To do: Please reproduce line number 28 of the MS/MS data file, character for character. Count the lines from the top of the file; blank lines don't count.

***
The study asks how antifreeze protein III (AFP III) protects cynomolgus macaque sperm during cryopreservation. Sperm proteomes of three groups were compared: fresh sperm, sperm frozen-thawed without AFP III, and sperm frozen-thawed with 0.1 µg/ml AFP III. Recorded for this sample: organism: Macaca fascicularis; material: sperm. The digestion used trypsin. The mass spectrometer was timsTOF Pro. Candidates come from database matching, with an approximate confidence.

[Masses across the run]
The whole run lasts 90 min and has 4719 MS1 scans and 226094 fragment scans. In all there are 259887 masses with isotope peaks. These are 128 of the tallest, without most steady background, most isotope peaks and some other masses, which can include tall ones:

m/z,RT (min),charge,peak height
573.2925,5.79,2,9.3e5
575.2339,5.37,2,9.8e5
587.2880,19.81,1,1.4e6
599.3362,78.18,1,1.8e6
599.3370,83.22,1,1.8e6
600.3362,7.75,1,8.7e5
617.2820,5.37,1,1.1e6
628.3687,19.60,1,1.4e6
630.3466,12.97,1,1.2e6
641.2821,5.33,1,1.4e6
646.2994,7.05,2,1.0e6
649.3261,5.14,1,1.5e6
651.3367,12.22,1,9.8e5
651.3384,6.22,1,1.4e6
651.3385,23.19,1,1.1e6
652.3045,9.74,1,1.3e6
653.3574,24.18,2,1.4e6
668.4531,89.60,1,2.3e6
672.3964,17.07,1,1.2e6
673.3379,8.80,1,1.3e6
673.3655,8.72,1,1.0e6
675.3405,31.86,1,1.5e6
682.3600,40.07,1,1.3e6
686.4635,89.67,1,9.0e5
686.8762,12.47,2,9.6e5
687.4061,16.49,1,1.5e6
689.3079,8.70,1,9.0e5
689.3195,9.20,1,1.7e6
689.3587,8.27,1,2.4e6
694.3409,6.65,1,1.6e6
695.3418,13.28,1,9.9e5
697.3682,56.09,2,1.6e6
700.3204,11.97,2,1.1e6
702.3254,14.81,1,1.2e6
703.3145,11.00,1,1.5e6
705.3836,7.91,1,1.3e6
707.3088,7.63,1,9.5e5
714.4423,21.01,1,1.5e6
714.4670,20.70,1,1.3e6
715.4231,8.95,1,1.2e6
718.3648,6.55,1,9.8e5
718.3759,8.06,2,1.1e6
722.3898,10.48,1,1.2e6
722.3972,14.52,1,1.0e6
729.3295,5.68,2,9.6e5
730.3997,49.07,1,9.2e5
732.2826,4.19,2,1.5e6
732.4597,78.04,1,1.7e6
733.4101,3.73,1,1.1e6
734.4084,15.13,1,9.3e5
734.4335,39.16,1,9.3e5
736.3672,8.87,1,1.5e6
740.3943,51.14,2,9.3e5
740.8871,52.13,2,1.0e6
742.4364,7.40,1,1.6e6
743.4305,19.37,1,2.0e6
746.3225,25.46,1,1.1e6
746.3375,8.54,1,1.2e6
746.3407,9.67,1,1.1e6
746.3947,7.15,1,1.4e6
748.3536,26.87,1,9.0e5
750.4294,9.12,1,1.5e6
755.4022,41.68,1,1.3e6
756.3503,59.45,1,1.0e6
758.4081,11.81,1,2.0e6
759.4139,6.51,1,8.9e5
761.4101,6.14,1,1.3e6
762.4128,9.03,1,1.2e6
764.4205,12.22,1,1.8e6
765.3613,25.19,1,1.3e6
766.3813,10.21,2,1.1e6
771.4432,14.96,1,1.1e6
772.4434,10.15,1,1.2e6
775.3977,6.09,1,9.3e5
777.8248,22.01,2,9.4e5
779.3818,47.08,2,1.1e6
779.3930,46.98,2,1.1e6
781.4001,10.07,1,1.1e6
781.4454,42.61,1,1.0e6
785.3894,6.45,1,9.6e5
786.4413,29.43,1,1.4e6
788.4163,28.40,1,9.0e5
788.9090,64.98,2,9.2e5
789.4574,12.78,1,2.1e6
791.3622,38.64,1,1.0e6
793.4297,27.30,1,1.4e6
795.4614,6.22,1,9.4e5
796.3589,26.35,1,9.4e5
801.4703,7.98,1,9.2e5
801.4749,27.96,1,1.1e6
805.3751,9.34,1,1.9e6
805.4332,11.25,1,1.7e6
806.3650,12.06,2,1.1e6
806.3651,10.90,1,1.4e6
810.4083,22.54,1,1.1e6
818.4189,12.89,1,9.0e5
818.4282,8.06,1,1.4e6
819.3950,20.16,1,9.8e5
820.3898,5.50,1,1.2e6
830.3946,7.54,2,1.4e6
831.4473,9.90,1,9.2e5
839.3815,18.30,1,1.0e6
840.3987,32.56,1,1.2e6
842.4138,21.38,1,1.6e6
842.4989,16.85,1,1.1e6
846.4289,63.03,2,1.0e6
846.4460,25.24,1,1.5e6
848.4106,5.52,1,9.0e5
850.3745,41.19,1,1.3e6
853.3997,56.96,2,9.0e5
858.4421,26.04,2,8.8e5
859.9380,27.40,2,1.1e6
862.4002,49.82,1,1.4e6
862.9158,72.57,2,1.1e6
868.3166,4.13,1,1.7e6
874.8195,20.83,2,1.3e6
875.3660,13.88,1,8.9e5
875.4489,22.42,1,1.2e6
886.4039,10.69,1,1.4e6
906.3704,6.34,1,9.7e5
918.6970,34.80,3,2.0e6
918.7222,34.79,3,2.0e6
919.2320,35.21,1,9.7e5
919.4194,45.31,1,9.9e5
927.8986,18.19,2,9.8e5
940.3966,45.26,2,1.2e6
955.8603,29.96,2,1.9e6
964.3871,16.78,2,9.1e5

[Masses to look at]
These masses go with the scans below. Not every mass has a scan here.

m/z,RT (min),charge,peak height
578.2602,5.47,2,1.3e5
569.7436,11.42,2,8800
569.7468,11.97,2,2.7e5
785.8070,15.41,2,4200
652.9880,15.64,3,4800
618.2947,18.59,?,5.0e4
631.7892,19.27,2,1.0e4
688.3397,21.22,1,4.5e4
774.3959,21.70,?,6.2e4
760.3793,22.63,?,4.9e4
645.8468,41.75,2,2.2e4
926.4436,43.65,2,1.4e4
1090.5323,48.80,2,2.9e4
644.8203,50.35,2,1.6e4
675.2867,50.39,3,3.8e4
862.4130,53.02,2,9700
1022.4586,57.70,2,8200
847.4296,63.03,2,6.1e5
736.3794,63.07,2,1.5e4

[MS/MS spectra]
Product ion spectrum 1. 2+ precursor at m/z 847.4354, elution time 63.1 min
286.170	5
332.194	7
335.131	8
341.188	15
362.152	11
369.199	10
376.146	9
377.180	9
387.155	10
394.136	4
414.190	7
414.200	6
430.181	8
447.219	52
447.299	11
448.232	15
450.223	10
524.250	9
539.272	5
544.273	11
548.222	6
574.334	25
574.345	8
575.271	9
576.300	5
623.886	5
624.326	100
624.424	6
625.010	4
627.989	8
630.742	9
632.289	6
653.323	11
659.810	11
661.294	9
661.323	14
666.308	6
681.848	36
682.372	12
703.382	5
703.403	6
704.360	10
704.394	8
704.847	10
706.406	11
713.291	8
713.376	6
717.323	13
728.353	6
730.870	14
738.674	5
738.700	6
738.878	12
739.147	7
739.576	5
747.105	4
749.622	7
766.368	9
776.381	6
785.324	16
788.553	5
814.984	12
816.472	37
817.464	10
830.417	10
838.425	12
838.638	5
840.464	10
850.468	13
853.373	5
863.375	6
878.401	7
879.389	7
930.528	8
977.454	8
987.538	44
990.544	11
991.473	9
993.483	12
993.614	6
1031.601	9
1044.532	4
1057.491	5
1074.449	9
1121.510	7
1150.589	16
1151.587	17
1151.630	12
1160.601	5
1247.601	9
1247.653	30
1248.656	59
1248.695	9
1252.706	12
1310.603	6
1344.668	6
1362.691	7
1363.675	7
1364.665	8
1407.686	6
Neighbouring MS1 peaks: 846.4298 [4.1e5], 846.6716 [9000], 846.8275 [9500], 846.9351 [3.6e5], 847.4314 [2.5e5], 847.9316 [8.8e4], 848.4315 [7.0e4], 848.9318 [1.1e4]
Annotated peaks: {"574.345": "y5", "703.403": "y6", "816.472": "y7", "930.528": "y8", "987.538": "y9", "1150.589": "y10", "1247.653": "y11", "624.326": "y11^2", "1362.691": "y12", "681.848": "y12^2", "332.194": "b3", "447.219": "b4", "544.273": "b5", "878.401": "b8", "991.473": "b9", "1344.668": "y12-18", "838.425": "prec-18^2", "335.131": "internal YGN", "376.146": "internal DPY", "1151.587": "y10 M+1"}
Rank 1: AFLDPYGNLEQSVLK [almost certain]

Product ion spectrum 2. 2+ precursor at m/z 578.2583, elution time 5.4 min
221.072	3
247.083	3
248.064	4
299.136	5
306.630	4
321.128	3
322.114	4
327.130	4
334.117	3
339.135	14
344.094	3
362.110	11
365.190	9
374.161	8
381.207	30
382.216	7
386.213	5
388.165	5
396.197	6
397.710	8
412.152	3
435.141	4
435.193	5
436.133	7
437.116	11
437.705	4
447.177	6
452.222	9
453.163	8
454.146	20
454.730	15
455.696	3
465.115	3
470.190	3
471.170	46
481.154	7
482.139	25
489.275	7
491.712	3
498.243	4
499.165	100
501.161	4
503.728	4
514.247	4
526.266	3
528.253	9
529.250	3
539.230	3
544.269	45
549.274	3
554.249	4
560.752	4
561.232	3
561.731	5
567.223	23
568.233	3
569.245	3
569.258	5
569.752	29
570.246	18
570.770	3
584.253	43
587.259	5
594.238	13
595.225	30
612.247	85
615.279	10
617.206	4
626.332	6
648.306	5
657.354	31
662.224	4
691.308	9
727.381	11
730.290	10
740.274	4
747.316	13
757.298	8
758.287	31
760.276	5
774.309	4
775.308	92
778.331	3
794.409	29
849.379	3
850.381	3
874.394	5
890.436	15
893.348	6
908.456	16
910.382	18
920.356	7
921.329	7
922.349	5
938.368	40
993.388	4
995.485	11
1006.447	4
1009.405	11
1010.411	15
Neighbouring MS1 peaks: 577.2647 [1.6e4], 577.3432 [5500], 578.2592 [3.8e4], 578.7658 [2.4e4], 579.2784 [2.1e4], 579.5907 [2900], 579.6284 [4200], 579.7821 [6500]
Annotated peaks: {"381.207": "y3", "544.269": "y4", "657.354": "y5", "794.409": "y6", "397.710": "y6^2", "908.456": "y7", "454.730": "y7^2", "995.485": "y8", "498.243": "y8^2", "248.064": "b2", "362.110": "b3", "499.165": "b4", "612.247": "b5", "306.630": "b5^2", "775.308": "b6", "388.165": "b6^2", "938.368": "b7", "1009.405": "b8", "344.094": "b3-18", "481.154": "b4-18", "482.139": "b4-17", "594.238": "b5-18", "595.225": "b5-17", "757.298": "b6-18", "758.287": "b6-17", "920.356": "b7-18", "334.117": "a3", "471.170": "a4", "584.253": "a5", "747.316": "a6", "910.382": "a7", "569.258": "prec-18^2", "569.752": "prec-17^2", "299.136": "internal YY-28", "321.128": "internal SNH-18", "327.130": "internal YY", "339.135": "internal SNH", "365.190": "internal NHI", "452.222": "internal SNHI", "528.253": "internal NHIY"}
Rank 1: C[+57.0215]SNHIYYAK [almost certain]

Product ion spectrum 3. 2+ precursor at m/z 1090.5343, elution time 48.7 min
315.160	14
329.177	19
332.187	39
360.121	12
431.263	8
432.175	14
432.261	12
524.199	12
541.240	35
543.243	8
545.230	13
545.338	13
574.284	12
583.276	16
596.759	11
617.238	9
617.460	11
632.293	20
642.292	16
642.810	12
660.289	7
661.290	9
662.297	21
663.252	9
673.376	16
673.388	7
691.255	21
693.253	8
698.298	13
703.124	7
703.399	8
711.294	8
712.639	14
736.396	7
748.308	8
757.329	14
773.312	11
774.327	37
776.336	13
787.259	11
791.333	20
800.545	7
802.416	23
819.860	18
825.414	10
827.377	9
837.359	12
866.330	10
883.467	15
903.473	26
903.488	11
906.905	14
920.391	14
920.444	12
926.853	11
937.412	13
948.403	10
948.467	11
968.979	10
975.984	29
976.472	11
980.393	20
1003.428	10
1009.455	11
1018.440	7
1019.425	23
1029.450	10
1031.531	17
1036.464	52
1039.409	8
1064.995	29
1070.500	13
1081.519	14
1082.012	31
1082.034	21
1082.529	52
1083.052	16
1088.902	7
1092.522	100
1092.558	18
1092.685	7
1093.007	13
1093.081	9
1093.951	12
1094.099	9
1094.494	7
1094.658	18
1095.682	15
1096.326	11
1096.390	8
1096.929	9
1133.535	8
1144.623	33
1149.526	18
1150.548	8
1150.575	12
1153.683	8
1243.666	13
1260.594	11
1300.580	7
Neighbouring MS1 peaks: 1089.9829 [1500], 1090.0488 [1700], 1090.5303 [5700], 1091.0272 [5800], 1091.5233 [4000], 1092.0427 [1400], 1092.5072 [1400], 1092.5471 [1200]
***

686.4635,89.67,1,9.0e5